The Ministry of Finance, in collaboration with the Central Bank of Trinidad and Tobago (CBTT) and the Trinidad and Tobago Stock Exchange (TTSE), launched the small and medium enterprises (SMEs) listing and mentorship programme yesterday.
Delivering the feature address at the Hyatt Regency in Port of Spain, Minister of Finance Colm Imbert said in 2012 the Government announced its intention to work with the TTSE to create a third tier on the Exchange to provide SMEs with access to the capital market.
However, Imbert said since that initiative, only two companies have been listed, which are CinemaOne Limited, listed on November 21, 2018, at a price of $10; and Endeavour Holdings Limited subsequently listed on December 12, 2019, at a price of $12.50, with generally underwhelming market responses.
He noted that market capitalisation of these two companies in September 2022 was approximately TT$270 million, which represents less than 0.2 per cent of the overall market cap of the TTSE.
Imbert said, similar to the Jamaica Stock Exchange, eligibility to list on the TTSE SME market depends on several conditions, with approval at the discretion of the TTSE.
“The company must be incorporated with limited liability in Trinidad and Tobago or any other Caricom nation. In making a decision to approve an SME for listing, the TTSE considers the nature of the business, its financial performance, regulatory history, past governance activities, and historical records,” he remarked.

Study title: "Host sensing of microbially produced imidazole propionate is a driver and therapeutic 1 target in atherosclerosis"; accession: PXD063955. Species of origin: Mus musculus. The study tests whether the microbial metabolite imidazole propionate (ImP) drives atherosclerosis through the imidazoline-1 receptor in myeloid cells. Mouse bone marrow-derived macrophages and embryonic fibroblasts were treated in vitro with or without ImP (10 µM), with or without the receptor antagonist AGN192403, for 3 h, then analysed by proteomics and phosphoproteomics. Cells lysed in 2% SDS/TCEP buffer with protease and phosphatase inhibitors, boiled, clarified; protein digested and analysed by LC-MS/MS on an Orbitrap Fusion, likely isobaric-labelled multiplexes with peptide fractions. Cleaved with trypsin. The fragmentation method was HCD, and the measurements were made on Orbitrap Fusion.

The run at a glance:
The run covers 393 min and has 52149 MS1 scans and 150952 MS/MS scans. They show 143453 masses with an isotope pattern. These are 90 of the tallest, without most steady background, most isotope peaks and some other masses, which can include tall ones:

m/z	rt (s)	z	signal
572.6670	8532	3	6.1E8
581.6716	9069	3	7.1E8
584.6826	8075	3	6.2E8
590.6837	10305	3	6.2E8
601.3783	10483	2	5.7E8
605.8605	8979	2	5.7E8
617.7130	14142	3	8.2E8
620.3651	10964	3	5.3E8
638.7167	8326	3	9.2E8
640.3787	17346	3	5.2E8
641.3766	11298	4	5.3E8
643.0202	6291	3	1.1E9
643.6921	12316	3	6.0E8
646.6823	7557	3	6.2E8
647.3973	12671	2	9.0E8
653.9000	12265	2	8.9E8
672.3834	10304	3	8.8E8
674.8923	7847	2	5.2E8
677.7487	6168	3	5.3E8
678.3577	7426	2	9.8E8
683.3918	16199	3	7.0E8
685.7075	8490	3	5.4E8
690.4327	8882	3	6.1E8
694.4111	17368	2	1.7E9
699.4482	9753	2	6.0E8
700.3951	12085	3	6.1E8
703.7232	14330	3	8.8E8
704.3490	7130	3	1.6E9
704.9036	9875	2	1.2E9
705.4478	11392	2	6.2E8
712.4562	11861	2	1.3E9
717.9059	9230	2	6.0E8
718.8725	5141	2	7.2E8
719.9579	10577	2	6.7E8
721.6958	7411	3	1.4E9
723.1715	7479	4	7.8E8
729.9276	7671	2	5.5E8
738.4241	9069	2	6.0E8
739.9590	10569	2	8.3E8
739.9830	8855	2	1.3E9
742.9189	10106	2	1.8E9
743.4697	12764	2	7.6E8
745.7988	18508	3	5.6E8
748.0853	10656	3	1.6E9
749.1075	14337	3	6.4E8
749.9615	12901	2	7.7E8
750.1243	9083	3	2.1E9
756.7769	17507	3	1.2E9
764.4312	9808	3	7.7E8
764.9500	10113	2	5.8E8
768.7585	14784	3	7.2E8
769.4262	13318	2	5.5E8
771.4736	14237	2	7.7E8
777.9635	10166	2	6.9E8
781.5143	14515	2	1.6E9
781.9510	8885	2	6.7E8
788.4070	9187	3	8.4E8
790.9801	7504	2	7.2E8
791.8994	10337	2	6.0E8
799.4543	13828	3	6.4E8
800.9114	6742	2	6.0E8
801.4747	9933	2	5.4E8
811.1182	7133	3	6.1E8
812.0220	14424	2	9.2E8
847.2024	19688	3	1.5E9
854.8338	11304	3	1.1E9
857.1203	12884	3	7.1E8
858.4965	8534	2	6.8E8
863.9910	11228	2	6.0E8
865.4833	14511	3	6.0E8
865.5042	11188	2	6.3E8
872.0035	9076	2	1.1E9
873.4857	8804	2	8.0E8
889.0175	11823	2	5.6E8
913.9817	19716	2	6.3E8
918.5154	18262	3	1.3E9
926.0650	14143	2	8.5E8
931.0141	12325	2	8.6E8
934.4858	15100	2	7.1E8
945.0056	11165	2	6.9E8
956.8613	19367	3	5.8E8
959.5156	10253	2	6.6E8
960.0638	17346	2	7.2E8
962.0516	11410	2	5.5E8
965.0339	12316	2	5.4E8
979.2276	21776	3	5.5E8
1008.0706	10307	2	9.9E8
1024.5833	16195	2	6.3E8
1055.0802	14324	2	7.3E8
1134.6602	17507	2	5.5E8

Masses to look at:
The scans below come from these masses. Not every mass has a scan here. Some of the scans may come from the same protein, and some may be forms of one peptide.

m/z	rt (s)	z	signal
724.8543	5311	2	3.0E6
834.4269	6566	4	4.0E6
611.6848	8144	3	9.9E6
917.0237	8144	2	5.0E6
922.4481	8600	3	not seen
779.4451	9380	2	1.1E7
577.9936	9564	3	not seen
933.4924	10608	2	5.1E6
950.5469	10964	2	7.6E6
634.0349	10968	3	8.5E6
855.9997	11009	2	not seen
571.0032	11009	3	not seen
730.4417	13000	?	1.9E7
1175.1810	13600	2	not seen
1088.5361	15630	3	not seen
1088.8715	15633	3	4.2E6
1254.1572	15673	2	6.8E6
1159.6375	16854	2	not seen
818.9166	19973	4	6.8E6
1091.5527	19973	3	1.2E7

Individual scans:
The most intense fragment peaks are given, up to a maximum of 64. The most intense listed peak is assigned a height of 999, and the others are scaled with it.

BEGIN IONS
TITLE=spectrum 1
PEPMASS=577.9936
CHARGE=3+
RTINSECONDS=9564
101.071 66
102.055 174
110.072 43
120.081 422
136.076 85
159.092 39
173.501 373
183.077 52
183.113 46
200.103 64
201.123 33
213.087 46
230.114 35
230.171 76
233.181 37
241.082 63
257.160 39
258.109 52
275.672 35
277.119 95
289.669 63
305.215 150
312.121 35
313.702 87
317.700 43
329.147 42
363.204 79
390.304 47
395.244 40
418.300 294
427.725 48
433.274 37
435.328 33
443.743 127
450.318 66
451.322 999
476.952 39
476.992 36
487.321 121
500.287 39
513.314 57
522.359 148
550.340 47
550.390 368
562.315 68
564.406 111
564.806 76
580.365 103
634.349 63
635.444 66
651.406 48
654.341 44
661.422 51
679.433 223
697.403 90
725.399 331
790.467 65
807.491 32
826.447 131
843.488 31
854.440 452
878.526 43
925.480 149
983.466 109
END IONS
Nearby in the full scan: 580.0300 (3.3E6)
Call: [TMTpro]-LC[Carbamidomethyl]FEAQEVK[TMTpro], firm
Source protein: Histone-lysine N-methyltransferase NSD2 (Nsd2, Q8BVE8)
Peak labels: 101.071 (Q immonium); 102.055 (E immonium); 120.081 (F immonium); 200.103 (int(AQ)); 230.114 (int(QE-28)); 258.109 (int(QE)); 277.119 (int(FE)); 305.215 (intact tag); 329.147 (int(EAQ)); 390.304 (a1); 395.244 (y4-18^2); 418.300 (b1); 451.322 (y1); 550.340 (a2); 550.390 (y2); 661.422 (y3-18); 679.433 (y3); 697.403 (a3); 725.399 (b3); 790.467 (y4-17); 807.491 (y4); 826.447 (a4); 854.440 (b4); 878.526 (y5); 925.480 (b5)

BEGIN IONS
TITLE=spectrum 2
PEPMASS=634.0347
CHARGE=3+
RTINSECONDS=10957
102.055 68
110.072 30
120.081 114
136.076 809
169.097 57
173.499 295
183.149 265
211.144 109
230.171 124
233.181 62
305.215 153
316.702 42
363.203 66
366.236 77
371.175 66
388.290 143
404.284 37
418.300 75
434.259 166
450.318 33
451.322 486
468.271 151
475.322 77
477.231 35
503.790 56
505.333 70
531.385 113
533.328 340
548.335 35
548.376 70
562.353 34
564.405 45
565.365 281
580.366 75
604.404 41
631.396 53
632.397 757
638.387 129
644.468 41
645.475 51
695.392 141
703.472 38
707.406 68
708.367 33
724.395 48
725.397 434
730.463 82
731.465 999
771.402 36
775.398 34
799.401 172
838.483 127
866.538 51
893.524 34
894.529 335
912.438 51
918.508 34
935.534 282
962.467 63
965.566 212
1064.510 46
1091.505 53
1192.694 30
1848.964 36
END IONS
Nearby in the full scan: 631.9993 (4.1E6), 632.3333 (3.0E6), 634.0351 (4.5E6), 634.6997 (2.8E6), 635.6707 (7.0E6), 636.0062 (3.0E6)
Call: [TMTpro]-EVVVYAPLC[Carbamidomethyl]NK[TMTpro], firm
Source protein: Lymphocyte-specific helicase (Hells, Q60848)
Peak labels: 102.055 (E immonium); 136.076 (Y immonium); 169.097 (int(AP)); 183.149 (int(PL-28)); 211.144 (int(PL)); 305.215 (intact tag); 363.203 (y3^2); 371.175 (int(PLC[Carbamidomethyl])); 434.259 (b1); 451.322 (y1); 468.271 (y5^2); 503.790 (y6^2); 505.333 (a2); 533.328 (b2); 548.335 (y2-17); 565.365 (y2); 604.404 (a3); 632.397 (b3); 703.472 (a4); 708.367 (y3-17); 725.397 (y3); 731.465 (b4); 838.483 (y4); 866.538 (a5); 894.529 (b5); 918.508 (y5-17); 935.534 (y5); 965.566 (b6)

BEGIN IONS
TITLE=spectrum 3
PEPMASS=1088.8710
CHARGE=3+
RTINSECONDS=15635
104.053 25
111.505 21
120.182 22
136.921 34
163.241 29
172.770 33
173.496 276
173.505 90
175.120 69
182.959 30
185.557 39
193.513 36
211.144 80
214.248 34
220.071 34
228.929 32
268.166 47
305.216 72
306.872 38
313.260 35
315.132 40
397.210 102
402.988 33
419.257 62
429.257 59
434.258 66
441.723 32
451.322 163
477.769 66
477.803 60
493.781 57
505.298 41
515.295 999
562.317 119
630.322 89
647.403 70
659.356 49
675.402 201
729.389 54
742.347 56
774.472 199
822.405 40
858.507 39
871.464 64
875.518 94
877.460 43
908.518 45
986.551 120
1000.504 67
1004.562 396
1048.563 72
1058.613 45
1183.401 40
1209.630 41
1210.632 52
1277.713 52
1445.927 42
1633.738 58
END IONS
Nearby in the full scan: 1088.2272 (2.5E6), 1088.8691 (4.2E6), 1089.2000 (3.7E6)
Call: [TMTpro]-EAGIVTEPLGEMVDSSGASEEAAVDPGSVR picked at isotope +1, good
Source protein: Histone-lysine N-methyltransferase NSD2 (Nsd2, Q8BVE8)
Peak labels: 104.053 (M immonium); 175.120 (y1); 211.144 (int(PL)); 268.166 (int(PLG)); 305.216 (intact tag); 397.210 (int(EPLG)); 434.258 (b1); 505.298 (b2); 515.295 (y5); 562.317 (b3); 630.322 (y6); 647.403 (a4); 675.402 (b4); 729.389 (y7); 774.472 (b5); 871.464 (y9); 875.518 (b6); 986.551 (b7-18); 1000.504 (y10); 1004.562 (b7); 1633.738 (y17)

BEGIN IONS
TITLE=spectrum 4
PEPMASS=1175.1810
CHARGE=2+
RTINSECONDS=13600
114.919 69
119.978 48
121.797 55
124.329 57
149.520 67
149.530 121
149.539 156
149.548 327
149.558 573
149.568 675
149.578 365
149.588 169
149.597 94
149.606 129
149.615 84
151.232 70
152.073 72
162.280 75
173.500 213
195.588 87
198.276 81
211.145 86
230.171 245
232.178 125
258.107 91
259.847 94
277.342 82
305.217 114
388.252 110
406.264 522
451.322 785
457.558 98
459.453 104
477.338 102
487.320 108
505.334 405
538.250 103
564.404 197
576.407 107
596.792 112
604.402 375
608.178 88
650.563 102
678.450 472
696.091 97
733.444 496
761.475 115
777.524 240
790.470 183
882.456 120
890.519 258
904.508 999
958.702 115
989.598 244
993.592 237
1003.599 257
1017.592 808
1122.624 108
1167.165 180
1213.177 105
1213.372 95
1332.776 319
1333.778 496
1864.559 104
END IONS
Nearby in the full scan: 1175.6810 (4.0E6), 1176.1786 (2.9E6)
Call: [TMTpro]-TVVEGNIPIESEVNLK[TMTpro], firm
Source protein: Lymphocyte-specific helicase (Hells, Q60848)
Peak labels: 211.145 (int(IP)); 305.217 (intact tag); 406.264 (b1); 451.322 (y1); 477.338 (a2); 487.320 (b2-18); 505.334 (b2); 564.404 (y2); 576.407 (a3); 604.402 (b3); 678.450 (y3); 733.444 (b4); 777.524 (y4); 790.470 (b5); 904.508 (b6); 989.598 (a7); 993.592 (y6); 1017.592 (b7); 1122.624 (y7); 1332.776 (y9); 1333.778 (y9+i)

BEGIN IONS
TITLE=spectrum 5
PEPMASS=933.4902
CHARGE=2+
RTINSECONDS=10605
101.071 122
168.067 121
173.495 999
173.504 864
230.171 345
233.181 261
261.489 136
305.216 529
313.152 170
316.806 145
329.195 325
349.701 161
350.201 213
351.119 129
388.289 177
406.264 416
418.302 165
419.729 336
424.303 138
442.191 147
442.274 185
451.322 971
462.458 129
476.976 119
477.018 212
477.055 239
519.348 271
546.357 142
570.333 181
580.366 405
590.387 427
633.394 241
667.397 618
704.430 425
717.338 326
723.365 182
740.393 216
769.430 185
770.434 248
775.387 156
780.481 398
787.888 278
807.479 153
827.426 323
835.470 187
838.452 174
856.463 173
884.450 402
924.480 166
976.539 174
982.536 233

Imbert said Jamaica has been very successful with its Junior Stock Exchange.
“Where we have just two companies on the SME Tier of our market, both of which have struggled in recent times, Jamaica has 46 active companies listed on its Junior Market. So, we decided to see what was different in Jamaica that we could incorporate here,” the minister added.
According to Imbert, the key difference was the presence of mentors and in Jamaica, by strategically developing their competencies, and acting as a compliance adviser, mentors directly contribute to a company’s growth, innovation, and overall strategy, thus improving customer and investor confidence in the company.
Imbert noted that complementary to the tax incentives and to ease the operational burden of listing, the Government in collaboration with the Central Bank and the Stock Exchange has thus designed a similar Mentorship Programme that would provide the necessary support to the SMEs and close the gaps of insufficient documentation, as well as ensure adherence to compliance and corporate governance standards.
He said the proposed SME Mentorship Rules were published by the TTSE in June and approved by the Securities and Exchange Commission in August.
The minister also mentioned that by the end of November SMEs could begin to access a $500 million long-term guaranteed loan facility, backed by the Government, and available at local commercial banks.
Imbert said the new Long-Term Loan Guarantee Scheme for SMEs will be managed by First Citizens, in collaboration with other commercial banks.
The Government loan guarantees will be for up to 80 per cent of the value of the loans, for a term of up to 10 years, inclusive of a two-year moratorium on repayments and will focus on the non-energy sector. To ensure that SMEs have skin in the game and thus an interest in repaying these guaranteed loans, SMEs will be required to put up 20 per cent of the required security,” he explained.
Also speaking at the conference was TTSE’s chief executive officer Eva Mitchell.